“While I was lying on my side, the technician asked me to move a little while moving the wand around my chest. It was really easy and it didn’t hurt one bit! “.
What happens during the echocardiogram?
Echo tests are performed by specially trained technicians. You may be tested in your doctor’s office, an emergency room, an operating room, a clinic, or a hospital room. The test takes about an hour.
- You lie on a table and a technician places small metal discs (electrodes) on your chest. The discs have cables that connect to an EKG machine. An electrocardiogram (ECG or EKG) tracks your heartbeat during the test.
- The room is dark so your specialist can better see the video monitor.
- Your technician places gel on your chest to help the sound waves pass through your skin.
- Your technician may ask you to move or hold your breath briefly to get better images.
- The probe (transducer) is passed through your chest. The probe crops sound waves that bounce off your heart and “echo” back to the probe.
- Sound waves are transformed into images and displayed on a video monitor. The images on the video monitor are recorded so that your doctor can view them later.
“The physician had a portable machine that he brought to my hospital bed. He turned the camera and stopped it several times so he could show me the images of my heart. I could see the valves in my heart opening and closing. ”
What happens after the echo?
- Your technician will help you clean the gel from your chest.
- Your doctor will speak with you after observing your echo images and discuss what the images show.
An echocardiogram is an outpatient or consultative procedure. Electrodes are placed on the chest wall to monitor the heart rate and rhythm. The lights in the room can be dimmed to help view the images on the computer monitor. If a contrast medium is used, an IV will need to be started.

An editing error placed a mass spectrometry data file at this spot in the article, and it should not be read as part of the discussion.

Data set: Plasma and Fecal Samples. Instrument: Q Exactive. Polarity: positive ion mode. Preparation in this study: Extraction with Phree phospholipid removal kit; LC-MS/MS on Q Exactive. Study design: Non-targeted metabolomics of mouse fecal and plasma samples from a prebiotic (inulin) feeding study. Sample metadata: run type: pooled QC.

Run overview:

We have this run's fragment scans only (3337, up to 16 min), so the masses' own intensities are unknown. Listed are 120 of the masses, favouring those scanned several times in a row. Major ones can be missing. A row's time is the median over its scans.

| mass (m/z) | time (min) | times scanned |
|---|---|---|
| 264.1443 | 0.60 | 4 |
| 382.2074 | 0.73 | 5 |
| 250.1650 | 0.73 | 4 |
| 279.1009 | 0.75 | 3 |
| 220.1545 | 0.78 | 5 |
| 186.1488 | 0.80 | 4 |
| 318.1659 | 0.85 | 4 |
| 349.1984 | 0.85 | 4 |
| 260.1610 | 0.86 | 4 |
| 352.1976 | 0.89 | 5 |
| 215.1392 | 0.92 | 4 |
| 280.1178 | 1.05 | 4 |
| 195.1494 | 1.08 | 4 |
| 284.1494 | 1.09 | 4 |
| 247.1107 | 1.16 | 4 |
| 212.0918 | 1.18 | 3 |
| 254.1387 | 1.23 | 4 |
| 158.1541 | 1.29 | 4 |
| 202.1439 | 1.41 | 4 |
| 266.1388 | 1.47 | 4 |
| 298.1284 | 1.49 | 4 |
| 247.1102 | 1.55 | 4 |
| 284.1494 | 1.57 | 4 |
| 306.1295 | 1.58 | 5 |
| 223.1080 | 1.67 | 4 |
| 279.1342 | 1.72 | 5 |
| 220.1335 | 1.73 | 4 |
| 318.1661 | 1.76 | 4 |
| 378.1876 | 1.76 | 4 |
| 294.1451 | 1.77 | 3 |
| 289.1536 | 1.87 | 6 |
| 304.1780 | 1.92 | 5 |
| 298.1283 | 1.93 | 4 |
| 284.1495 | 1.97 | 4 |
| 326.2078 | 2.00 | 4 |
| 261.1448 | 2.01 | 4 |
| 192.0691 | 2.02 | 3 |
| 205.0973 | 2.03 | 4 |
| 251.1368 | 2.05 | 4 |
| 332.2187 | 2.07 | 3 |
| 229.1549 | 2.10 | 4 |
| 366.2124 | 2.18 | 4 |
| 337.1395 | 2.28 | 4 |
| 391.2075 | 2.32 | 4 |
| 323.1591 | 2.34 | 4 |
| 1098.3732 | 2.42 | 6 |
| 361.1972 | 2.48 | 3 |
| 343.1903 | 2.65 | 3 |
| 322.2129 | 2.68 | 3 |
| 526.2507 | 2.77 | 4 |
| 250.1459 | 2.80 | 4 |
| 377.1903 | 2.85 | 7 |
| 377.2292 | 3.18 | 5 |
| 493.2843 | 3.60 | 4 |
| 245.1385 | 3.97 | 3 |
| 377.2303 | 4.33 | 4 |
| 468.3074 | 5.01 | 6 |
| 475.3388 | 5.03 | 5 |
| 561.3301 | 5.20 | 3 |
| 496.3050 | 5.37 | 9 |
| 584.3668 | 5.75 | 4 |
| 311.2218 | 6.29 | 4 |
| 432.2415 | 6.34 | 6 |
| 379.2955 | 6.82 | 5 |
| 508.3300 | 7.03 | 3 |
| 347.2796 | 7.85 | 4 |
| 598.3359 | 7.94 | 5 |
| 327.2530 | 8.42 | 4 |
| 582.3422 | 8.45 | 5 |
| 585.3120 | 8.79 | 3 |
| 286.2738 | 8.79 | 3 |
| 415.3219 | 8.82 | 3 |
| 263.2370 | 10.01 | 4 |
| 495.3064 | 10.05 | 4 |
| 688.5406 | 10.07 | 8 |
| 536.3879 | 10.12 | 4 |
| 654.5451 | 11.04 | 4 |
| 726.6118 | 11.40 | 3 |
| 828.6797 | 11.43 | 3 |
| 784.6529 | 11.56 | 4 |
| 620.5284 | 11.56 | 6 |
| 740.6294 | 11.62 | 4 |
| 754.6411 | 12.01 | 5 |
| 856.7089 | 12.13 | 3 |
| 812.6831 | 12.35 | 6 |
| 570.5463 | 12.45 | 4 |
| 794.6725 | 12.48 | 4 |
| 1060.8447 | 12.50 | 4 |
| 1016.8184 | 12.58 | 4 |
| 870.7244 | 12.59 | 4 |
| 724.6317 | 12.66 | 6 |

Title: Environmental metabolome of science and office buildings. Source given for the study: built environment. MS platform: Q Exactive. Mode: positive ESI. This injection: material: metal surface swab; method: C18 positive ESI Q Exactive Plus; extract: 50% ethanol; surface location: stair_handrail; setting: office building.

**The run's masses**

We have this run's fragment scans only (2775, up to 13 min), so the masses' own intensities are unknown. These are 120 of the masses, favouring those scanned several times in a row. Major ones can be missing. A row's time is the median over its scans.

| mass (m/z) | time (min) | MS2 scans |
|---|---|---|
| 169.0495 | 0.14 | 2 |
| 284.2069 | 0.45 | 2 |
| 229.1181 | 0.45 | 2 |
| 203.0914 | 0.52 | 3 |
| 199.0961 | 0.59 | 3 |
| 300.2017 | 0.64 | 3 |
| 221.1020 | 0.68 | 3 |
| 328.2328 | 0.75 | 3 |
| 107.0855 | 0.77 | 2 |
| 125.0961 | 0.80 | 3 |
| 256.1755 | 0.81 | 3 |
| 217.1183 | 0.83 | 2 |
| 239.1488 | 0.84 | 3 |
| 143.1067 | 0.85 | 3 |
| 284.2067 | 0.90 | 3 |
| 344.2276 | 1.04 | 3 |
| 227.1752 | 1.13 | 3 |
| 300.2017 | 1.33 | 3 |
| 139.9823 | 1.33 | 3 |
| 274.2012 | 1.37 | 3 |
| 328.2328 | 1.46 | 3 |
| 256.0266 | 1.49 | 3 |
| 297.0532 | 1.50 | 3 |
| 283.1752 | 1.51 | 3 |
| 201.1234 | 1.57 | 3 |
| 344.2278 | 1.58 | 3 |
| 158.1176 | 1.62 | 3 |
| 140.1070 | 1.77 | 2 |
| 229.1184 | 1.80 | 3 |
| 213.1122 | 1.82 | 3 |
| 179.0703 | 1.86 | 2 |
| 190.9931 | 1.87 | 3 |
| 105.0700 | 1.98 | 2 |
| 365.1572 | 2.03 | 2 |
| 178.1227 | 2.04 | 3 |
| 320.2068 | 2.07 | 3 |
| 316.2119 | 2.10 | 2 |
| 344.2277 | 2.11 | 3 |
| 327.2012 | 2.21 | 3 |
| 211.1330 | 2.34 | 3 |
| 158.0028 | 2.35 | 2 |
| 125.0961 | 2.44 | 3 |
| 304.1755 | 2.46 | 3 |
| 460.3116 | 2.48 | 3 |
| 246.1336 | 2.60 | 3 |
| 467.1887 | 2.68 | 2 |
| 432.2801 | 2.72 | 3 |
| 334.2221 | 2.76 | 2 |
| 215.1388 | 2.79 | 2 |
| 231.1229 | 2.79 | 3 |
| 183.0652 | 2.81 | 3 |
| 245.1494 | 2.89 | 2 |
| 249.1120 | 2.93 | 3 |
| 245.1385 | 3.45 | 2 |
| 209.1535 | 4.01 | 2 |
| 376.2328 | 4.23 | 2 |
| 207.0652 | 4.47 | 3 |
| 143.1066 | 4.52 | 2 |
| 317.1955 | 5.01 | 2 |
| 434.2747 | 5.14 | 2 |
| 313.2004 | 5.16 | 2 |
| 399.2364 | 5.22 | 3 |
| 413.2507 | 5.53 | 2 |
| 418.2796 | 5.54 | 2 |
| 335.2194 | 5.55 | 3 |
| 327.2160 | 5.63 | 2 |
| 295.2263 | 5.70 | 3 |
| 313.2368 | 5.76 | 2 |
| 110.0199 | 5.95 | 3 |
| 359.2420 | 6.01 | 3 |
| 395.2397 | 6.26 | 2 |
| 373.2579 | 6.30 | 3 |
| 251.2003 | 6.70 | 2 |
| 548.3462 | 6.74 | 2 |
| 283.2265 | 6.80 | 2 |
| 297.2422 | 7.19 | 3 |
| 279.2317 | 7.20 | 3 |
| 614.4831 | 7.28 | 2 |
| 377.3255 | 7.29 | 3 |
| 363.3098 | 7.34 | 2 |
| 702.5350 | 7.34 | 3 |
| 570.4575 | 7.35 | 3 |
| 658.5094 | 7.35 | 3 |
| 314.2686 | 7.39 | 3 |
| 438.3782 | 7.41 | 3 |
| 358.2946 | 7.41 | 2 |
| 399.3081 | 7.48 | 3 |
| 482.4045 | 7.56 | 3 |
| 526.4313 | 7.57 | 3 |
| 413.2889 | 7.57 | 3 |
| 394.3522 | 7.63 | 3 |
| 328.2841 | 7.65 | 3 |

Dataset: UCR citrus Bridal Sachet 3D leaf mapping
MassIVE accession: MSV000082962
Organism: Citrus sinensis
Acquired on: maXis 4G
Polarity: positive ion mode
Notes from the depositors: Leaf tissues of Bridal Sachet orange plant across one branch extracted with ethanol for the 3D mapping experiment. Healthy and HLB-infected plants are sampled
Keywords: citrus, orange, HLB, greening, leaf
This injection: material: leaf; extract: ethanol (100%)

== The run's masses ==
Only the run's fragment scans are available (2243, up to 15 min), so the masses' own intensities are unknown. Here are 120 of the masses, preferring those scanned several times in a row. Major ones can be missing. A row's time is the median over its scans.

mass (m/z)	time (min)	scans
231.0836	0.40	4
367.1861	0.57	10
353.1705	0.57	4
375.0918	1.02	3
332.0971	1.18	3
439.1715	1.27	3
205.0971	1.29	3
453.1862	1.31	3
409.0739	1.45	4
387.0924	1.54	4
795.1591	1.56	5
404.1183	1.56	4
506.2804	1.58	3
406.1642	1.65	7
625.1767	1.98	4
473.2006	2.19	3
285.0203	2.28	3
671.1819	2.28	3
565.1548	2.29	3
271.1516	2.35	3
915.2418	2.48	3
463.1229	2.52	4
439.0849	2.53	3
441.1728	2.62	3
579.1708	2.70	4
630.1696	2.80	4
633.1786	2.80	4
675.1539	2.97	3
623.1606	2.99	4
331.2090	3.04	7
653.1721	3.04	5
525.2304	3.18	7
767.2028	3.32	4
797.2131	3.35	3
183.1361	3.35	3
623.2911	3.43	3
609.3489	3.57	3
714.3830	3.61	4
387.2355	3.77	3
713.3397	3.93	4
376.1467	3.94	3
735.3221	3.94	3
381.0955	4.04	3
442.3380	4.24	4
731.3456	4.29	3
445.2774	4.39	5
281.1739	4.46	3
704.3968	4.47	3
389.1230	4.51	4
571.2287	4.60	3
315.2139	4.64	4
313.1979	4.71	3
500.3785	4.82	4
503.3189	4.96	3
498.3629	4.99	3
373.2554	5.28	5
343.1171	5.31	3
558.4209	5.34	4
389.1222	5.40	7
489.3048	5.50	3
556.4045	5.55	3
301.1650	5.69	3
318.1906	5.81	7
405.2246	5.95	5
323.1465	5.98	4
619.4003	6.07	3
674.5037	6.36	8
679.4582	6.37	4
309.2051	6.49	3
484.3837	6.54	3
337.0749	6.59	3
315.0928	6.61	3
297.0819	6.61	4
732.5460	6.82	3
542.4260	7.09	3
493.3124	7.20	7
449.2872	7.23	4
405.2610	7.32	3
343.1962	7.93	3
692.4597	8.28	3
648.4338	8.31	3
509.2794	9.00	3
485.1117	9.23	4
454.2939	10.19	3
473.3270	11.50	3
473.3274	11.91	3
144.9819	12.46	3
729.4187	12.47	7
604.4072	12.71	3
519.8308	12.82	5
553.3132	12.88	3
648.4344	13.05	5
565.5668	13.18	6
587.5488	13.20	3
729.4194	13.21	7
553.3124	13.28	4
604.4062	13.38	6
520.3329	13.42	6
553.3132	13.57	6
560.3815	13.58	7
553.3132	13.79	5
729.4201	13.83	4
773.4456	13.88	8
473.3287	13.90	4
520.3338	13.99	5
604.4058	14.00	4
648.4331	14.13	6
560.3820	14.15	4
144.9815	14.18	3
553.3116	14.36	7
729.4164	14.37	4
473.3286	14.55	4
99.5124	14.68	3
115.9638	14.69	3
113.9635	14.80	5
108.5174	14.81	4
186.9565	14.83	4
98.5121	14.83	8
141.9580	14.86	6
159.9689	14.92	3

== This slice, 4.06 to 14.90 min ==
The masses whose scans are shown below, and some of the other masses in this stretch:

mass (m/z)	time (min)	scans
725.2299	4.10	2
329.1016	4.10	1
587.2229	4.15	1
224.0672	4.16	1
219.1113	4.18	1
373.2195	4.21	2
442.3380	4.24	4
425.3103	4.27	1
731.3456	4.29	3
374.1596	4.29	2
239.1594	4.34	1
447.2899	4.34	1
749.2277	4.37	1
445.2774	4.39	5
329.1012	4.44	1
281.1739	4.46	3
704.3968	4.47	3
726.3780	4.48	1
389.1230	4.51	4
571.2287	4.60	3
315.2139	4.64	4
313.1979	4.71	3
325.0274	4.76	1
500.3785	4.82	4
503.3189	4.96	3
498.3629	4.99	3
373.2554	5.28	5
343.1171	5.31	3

In the transthoracic echocardiogram, it will be necessary to expose the patient’s chest. The technician will press the transducer or probe firmly against the chest wall to obtain images of the heart. The patient may be asked to roll onto their left side and take a deep breath to help the probe better “see” the heart. The patient will be monitored due to the need for IV sedation.
A heart monitor and an oxygen monitor will be put on; Supplemental oxygen is usually provided through tips placed in the nose and an IV is started. Once sedated, the cardiologist will pass a tube, with the transducer at its tip, through your mouth and place it in the esophagus at a level close to the heart. The patient may or may remember the procedure because many of the sedative medications have an amnesic effect; but once the patient is fully awake, they can be discharged home with a companion.
How the test will feel?
During the exam:
- You will remove your clothing from the waist up and lie on your back on an exam table.
- Electrodes will be located on your chest to monitor your heartbeat.
- A small amount of gel will be spread on your chest and the transducer will move over your skin. You will feel a slight pressure on your chest from the transducer.
- You may be asked to breathe in a certain way or to roll over on your left side. Sometimes an unusual bed is used to help you stay in the proper position.
- If you are having a TEE, you will receive some sedative (relaxant) medications before the tube is inserted, and numbing liquid may be sprayed on the back of your throat.
- Transthoracic echocardiogram (TTE)
- Echocardiogram – transthoracic
- Doppler ultrasound of the heart
- Superficial echo
Other types of echocardiogram
There are also several other types of echocardiography that can be done:
- Dissimilarity echocardiogram, in which a harmless substance called a contrast agent is injected into the bloodstream before an echocardiogram is performed; this substance shows up clearly on the scan and can help generate a better image of your heart
The type of echocardiogram that will be done depends on the heart condition being evaluated and how detailed the images need to be. For example, a stress echo may be suggested if your heart problem is caused by physical activity, while the more detailed images produced by a TOE may be more helpful in helping to plan heart surgery.